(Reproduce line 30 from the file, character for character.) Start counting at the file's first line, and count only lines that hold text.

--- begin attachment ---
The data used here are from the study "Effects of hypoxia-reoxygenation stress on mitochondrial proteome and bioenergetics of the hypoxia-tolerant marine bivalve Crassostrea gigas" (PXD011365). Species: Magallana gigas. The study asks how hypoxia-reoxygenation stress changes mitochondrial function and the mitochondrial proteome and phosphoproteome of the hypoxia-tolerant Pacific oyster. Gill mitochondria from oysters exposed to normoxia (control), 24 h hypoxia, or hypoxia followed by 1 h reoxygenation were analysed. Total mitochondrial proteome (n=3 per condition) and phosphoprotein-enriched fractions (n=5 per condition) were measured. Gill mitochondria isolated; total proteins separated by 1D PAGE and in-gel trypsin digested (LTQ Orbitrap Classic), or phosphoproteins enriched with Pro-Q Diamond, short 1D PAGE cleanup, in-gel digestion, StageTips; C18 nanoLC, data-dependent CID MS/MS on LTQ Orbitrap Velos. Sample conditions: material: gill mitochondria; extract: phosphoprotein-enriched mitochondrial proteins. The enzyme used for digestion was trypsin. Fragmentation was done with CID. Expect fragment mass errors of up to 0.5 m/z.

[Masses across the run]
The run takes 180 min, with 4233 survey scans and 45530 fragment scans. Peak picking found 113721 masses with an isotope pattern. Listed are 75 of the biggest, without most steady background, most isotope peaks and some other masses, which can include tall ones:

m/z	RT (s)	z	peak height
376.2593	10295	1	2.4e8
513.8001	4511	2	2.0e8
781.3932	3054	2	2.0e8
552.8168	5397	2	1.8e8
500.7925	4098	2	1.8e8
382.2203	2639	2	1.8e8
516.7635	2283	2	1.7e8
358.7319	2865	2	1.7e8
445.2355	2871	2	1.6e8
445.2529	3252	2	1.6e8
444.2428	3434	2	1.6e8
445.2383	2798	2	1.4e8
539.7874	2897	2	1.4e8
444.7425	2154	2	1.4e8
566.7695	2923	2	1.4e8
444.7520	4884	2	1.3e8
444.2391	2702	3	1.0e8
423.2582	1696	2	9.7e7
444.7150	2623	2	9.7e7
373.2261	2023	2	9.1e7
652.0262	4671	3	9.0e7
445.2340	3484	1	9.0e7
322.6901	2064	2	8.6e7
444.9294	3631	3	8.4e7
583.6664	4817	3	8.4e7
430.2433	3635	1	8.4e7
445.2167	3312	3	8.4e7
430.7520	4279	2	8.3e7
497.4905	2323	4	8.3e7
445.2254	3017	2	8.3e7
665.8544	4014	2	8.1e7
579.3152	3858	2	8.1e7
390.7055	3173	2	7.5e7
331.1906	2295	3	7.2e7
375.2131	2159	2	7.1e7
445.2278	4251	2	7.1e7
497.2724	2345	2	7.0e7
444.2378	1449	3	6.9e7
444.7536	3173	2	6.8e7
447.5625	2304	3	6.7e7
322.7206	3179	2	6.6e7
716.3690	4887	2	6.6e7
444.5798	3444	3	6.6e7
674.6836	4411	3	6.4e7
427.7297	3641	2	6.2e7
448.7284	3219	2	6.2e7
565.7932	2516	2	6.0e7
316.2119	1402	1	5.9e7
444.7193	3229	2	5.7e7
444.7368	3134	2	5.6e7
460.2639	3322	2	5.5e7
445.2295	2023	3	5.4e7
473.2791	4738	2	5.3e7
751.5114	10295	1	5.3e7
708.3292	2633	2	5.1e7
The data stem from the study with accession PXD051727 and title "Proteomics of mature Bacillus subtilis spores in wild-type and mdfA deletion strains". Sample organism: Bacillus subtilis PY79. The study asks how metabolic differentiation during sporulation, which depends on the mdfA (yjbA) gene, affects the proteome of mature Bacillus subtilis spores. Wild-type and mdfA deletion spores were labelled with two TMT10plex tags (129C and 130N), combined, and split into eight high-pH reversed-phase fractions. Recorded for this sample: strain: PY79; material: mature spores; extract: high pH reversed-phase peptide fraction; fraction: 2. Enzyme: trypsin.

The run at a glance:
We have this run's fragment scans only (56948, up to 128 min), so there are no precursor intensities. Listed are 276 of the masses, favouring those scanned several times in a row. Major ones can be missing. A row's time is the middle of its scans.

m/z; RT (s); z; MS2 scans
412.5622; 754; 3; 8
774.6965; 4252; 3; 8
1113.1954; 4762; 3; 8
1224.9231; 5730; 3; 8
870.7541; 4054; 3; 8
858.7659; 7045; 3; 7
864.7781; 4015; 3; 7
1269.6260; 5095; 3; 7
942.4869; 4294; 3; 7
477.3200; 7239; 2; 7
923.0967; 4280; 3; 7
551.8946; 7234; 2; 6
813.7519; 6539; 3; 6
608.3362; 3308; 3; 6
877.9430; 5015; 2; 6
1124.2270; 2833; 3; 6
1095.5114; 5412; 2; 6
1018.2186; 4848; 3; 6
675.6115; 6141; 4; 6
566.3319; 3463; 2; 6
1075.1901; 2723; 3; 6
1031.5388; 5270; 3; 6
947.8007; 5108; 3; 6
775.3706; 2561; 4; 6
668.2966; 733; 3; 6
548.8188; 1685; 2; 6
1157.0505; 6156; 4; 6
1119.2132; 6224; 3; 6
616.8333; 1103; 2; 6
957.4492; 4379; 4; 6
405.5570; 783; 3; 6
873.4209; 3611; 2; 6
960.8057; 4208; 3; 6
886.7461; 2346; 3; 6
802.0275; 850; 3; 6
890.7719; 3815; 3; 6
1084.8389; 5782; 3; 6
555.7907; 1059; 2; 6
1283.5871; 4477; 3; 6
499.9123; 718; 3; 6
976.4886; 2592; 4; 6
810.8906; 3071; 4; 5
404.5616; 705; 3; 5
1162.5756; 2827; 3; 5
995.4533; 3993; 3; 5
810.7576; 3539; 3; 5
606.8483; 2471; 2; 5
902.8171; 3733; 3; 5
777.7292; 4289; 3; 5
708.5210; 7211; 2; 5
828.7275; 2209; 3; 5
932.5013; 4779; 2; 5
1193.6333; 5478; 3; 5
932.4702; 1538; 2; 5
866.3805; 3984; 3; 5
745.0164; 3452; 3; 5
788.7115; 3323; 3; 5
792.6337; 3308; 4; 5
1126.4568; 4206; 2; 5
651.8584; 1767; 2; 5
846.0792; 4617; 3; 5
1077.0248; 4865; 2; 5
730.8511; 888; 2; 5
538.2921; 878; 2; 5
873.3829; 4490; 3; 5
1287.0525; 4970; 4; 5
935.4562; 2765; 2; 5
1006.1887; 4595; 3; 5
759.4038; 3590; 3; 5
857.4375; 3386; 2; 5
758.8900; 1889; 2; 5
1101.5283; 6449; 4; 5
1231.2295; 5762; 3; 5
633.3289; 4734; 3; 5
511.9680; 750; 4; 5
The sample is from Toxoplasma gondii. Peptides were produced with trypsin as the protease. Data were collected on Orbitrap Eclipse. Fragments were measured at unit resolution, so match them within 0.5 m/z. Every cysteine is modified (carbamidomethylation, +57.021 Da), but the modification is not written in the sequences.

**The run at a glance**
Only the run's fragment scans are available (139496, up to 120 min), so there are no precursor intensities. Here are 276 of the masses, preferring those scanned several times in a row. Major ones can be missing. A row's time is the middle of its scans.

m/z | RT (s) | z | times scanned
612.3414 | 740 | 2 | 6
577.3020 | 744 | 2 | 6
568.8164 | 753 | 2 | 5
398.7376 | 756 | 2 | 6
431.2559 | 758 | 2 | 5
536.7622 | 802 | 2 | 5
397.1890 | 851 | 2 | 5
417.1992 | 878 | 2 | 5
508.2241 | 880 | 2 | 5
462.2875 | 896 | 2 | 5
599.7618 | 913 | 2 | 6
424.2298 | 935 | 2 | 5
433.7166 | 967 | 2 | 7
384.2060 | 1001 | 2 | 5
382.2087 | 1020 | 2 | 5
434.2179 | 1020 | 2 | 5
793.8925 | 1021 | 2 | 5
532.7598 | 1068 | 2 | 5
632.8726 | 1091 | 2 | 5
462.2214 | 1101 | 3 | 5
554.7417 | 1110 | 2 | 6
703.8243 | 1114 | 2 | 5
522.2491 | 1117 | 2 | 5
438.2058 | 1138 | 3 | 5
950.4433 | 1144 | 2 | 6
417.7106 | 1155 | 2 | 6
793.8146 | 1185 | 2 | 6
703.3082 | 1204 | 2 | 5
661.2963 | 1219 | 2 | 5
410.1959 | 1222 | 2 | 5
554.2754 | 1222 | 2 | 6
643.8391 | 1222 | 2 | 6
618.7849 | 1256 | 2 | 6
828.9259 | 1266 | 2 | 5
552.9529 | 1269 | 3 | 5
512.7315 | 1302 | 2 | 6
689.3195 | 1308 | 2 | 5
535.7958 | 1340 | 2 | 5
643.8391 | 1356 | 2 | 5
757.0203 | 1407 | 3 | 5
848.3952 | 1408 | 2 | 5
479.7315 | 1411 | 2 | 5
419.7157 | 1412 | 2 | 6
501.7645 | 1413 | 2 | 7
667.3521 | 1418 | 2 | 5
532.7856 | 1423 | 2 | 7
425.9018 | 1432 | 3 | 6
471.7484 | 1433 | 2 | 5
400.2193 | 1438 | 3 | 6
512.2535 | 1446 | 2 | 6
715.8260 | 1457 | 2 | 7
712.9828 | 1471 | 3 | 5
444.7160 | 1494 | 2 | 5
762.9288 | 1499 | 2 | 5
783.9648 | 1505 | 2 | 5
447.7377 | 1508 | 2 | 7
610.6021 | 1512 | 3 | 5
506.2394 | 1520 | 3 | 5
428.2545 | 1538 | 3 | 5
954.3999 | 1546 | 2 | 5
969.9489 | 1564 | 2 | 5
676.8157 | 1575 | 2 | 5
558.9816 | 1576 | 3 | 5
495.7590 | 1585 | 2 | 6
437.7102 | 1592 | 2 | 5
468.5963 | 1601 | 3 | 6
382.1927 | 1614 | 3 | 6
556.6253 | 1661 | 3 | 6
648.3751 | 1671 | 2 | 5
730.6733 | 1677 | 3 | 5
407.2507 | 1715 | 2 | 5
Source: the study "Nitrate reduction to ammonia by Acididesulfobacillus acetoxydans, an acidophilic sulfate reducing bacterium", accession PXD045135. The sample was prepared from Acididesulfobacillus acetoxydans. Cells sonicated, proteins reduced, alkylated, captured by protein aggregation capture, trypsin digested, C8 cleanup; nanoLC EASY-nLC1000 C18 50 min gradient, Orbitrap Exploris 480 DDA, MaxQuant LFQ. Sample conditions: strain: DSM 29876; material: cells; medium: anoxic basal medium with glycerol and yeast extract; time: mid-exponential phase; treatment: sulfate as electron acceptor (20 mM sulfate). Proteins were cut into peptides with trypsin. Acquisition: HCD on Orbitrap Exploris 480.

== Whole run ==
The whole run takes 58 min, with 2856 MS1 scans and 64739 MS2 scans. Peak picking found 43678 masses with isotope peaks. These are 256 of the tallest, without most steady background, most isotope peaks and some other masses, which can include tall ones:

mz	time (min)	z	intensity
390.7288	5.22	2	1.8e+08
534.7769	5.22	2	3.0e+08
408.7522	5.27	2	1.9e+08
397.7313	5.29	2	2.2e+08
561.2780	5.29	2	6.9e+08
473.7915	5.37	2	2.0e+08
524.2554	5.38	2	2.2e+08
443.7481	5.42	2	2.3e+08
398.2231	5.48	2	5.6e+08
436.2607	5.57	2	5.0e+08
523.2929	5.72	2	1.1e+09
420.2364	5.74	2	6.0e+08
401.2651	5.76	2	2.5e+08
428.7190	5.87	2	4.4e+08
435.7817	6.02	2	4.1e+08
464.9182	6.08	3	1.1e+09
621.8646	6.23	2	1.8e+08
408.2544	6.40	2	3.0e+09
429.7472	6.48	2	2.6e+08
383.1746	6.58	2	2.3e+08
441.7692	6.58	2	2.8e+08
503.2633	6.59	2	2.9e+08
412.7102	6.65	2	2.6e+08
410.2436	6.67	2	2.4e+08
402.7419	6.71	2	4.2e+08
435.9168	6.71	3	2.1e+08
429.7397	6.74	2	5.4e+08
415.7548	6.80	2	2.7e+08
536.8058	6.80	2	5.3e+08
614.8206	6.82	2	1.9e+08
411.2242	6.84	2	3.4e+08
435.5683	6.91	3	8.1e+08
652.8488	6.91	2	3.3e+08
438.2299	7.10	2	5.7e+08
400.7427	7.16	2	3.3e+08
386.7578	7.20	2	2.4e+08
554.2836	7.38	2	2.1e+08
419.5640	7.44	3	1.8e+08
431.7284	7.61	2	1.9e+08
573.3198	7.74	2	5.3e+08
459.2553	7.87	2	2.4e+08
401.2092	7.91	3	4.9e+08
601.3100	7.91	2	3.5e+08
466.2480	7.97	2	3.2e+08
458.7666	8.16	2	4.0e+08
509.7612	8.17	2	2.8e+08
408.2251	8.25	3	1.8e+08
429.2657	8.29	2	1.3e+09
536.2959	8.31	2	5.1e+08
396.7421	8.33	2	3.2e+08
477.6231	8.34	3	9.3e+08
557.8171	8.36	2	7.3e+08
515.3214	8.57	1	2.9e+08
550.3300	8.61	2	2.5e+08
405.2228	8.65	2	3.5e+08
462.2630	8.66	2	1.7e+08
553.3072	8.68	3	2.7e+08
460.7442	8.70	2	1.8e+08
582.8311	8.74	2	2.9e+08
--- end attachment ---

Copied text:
430.2433	3635	1	8.4e7